Watamote – No Matter How I Look at It, It’s You Guys’ Fault I’m Not Popular! is clearly a slice of life comedy. If it was live action and/or American, you would call it a sitcom. I know, I know, a whole bunch of you don’t like comedy. Because you do not enjoy laughing apparently, (that’s a super villain trait you know!) I’m joking (sorry) I know that comedy is a much more subjective and personal genre than any other and as such will always be more divisive. Whether you enjoy them or not, there are elements that are objectively dramatic or suspenseful or tragic. Comedy on the other hand can be hilarious for one person and just plain not funny for the next. It’s a bit of a Russian roulette every time. Unless you’re like me. I love comedy, my laughter is easy…
If I had an editor that cared about me, they would probably have told me to cut that paragraph. I’m keeping it. I think you should know that this is the type of series where your mileage will vary. Some of you may love it, resonate with the characters, draw on personal experience and laugh. Others won’t. The comedy is highly reliant on cringe and awkwardness as well as a bit of exaggerated overdramatics. If you’re not good with those – skip it.
As I watched Tomoko comically consume herself with jealousy and desperately try to fit in and survive those always tricky teenage years, I realized that behind all the standard high school antics there was something much more important and precious. Watamote handles its ill-fated heroine with a surprisingly gentle hand. It doesn’t always show Tomoko in the best light and we get to snicker along at some of her humiliating moments but only the harmless ones. We never get the feeling that the show is trying to make a fool out of her, if anything, we are left with a surprisingly charming and positive portrait of a slightly lost young girl.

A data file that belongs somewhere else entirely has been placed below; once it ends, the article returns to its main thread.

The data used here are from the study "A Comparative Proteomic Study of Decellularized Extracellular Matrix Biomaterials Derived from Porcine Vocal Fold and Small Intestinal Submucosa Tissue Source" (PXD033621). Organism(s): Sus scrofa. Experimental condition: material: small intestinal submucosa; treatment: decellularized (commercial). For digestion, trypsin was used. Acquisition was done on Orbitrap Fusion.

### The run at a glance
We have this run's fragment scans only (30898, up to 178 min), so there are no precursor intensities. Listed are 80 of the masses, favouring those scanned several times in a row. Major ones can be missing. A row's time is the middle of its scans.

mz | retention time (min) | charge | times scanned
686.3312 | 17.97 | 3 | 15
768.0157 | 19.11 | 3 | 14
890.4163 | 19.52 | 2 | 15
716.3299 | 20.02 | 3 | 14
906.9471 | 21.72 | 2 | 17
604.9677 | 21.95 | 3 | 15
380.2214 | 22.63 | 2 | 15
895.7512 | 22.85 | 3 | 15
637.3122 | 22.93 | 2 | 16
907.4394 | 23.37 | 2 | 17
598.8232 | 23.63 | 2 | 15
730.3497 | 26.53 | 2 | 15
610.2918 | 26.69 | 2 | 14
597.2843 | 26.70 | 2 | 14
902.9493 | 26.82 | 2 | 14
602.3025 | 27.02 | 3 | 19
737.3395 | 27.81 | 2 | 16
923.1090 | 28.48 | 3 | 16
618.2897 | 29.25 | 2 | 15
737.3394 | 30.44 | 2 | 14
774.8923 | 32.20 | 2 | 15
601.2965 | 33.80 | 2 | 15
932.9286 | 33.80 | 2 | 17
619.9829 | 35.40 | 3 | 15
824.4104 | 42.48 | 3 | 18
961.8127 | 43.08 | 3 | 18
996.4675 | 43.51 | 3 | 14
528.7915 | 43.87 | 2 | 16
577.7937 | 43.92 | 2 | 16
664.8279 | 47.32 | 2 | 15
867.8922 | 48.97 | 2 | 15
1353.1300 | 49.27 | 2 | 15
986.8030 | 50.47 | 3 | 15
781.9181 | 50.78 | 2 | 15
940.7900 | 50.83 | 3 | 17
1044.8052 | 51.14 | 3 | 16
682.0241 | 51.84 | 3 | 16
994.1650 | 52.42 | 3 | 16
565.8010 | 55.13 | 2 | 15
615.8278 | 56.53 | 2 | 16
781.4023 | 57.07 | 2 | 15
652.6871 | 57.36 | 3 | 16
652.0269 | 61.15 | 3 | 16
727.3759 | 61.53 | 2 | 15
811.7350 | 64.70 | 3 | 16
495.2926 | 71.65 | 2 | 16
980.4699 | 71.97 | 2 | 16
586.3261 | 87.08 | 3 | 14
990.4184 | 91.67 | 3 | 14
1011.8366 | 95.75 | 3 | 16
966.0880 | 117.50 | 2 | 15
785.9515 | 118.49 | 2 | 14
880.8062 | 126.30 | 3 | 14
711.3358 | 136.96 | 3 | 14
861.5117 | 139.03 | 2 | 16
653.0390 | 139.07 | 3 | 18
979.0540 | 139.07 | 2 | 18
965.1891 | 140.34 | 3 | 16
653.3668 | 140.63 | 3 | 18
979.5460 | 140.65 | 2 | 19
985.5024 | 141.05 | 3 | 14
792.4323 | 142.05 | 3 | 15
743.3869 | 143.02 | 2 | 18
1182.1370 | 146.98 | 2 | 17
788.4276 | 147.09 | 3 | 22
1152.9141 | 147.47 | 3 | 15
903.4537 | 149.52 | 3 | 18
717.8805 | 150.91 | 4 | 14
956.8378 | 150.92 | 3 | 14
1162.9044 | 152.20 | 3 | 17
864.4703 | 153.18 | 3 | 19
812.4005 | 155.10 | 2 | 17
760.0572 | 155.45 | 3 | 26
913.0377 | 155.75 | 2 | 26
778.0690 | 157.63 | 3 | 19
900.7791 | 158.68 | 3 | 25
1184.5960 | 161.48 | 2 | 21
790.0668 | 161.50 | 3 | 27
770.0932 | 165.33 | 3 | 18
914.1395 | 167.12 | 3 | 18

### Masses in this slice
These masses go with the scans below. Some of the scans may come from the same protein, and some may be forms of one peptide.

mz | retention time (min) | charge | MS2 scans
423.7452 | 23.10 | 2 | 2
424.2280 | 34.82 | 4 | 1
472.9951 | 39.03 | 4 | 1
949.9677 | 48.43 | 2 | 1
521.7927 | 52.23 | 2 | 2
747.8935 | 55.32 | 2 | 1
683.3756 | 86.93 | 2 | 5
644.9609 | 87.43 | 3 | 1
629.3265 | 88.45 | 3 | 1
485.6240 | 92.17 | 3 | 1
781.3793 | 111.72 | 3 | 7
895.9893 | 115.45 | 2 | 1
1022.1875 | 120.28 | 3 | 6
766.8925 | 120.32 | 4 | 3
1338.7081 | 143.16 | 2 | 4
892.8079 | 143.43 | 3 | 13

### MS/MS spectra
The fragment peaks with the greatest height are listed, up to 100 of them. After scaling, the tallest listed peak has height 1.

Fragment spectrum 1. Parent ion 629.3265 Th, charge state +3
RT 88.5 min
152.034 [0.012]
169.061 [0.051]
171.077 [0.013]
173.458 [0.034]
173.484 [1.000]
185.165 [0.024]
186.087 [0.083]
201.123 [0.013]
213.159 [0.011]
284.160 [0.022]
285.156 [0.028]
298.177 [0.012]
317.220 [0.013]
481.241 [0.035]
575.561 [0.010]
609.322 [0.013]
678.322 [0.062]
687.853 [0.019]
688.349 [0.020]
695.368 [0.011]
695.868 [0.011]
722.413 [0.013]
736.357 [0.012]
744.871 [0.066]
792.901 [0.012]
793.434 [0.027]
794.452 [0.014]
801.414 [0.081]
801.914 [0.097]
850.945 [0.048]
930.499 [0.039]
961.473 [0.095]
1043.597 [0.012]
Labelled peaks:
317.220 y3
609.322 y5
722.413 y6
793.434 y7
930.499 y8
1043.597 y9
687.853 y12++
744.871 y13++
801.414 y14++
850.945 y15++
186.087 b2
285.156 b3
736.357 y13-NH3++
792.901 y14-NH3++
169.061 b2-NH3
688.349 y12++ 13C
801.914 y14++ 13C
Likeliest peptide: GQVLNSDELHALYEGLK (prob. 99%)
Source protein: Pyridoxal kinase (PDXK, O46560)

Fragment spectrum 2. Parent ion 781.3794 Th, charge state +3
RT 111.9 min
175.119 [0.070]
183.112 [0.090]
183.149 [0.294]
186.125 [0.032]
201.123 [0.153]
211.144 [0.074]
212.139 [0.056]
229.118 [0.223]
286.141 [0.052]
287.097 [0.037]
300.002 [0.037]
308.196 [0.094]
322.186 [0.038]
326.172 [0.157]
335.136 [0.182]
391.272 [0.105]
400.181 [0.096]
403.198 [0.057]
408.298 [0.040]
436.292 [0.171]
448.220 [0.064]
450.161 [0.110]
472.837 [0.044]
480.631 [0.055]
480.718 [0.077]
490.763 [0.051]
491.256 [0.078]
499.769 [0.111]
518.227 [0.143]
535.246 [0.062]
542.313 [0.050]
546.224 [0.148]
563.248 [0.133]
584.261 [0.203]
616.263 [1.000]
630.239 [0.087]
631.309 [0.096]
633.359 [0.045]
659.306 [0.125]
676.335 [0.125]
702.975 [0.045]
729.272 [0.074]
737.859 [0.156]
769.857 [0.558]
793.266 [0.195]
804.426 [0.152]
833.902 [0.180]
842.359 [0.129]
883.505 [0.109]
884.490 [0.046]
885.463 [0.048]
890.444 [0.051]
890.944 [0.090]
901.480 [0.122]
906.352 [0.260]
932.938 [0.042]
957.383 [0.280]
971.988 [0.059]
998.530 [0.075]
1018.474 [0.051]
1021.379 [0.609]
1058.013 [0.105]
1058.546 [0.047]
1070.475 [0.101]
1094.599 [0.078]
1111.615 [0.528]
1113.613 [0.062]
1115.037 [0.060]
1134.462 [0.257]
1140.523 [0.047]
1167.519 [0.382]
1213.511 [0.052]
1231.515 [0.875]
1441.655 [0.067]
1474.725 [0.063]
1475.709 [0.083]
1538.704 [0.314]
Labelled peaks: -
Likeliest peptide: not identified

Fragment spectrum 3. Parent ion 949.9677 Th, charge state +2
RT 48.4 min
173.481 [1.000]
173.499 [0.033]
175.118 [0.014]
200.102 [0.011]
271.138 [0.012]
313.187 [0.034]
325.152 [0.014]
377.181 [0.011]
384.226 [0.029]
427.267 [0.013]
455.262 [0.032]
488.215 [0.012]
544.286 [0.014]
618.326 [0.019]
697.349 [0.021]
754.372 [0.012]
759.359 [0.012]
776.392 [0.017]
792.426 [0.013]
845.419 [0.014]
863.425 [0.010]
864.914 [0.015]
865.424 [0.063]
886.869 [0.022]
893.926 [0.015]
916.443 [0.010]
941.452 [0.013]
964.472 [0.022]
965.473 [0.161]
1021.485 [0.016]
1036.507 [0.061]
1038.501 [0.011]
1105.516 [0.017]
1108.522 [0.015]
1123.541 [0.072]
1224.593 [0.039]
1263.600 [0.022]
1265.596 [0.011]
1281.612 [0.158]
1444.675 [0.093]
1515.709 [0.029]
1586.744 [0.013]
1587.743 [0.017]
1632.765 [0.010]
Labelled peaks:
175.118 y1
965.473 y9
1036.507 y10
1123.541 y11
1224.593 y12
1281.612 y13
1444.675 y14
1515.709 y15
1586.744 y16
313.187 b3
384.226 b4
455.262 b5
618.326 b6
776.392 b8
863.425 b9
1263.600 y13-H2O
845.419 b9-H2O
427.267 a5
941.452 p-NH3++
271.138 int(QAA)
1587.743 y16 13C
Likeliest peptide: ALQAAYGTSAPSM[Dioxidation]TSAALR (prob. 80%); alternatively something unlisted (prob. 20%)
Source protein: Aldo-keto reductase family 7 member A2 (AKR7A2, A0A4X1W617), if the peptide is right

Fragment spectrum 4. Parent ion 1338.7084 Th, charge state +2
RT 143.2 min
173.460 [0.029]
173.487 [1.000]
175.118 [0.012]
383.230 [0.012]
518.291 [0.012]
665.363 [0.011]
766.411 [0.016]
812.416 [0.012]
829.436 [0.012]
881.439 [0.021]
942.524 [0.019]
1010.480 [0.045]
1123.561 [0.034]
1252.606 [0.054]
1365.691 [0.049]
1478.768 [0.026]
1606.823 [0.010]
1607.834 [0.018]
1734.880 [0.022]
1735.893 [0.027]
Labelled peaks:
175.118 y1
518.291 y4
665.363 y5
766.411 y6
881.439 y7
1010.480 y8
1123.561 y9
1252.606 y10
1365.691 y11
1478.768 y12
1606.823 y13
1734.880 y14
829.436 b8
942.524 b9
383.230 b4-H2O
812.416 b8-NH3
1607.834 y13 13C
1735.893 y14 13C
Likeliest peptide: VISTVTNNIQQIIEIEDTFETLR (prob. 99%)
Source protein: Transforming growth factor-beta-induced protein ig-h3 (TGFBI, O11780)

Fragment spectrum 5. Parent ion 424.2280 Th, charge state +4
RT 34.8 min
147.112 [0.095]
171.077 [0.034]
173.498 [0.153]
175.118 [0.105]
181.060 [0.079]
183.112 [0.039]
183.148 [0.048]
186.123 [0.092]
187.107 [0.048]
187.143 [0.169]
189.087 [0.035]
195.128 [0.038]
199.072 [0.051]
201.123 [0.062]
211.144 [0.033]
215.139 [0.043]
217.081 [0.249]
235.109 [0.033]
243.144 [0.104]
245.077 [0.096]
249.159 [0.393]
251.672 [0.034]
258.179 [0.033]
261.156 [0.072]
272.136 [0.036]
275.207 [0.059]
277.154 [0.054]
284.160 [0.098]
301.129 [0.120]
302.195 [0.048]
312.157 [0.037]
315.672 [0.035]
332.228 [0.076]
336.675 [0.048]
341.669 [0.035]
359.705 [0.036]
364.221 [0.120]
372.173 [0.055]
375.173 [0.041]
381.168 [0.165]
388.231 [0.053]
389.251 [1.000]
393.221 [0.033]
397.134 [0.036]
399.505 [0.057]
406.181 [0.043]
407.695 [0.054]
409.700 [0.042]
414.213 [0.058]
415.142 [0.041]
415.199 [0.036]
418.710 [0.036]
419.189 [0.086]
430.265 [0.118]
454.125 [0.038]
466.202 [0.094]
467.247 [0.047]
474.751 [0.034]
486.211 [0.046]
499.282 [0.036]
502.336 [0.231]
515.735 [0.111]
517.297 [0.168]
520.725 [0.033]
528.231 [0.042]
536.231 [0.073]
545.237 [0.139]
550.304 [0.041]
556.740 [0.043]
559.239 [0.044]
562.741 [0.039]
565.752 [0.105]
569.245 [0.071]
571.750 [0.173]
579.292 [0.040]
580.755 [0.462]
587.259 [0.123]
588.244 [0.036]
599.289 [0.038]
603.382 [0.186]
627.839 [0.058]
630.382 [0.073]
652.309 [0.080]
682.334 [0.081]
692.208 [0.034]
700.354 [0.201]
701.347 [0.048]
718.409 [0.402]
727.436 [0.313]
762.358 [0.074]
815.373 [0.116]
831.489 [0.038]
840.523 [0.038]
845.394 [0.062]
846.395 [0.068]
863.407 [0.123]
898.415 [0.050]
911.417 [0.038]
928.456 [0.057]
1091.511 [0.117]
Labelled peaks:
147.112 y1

The messaging in Watamote is extremely positive. Tomoko is shy and painfully socially awkward, but she has a pretty good self-image. She’s desperate for companionship and willing to try any trick but she never feels the need to change herself. As a teenager she’s feeling the pull of puberty stirring and endless hours of media have naturally pushed her thoughts towards her sexual awakening but she’s comfortable and accepting with the notion of sexuality. Sure, there are occasional embarrassing moments, but she doesn’t see her desires as dirty or wrong in any way. Finally, she is really set on getting a boyfriend but not because she needs one to feel better about herself. She thinks she’s pretty great the way she is and would like to share that with someone. I can’t remember the last time I saw such a healthy attitude towards relationships depicted in an anime.
Tomoko is quite a role model in many ways but what makes it better is that in many others she is not. She’s prone to jealousy and quick to judge. She’s petty and often selfish. She’s not above cheating or using others. In short, she’s a normal teenage girl who happens to like herself the way she is and is baffled by why her greatness isn’t obvious to everyone. I absolutely loved that about her. All those weaknesses and setbacks only accentuate her strengths. I wish more girls would be comfortable with just admitting they are great the way they are.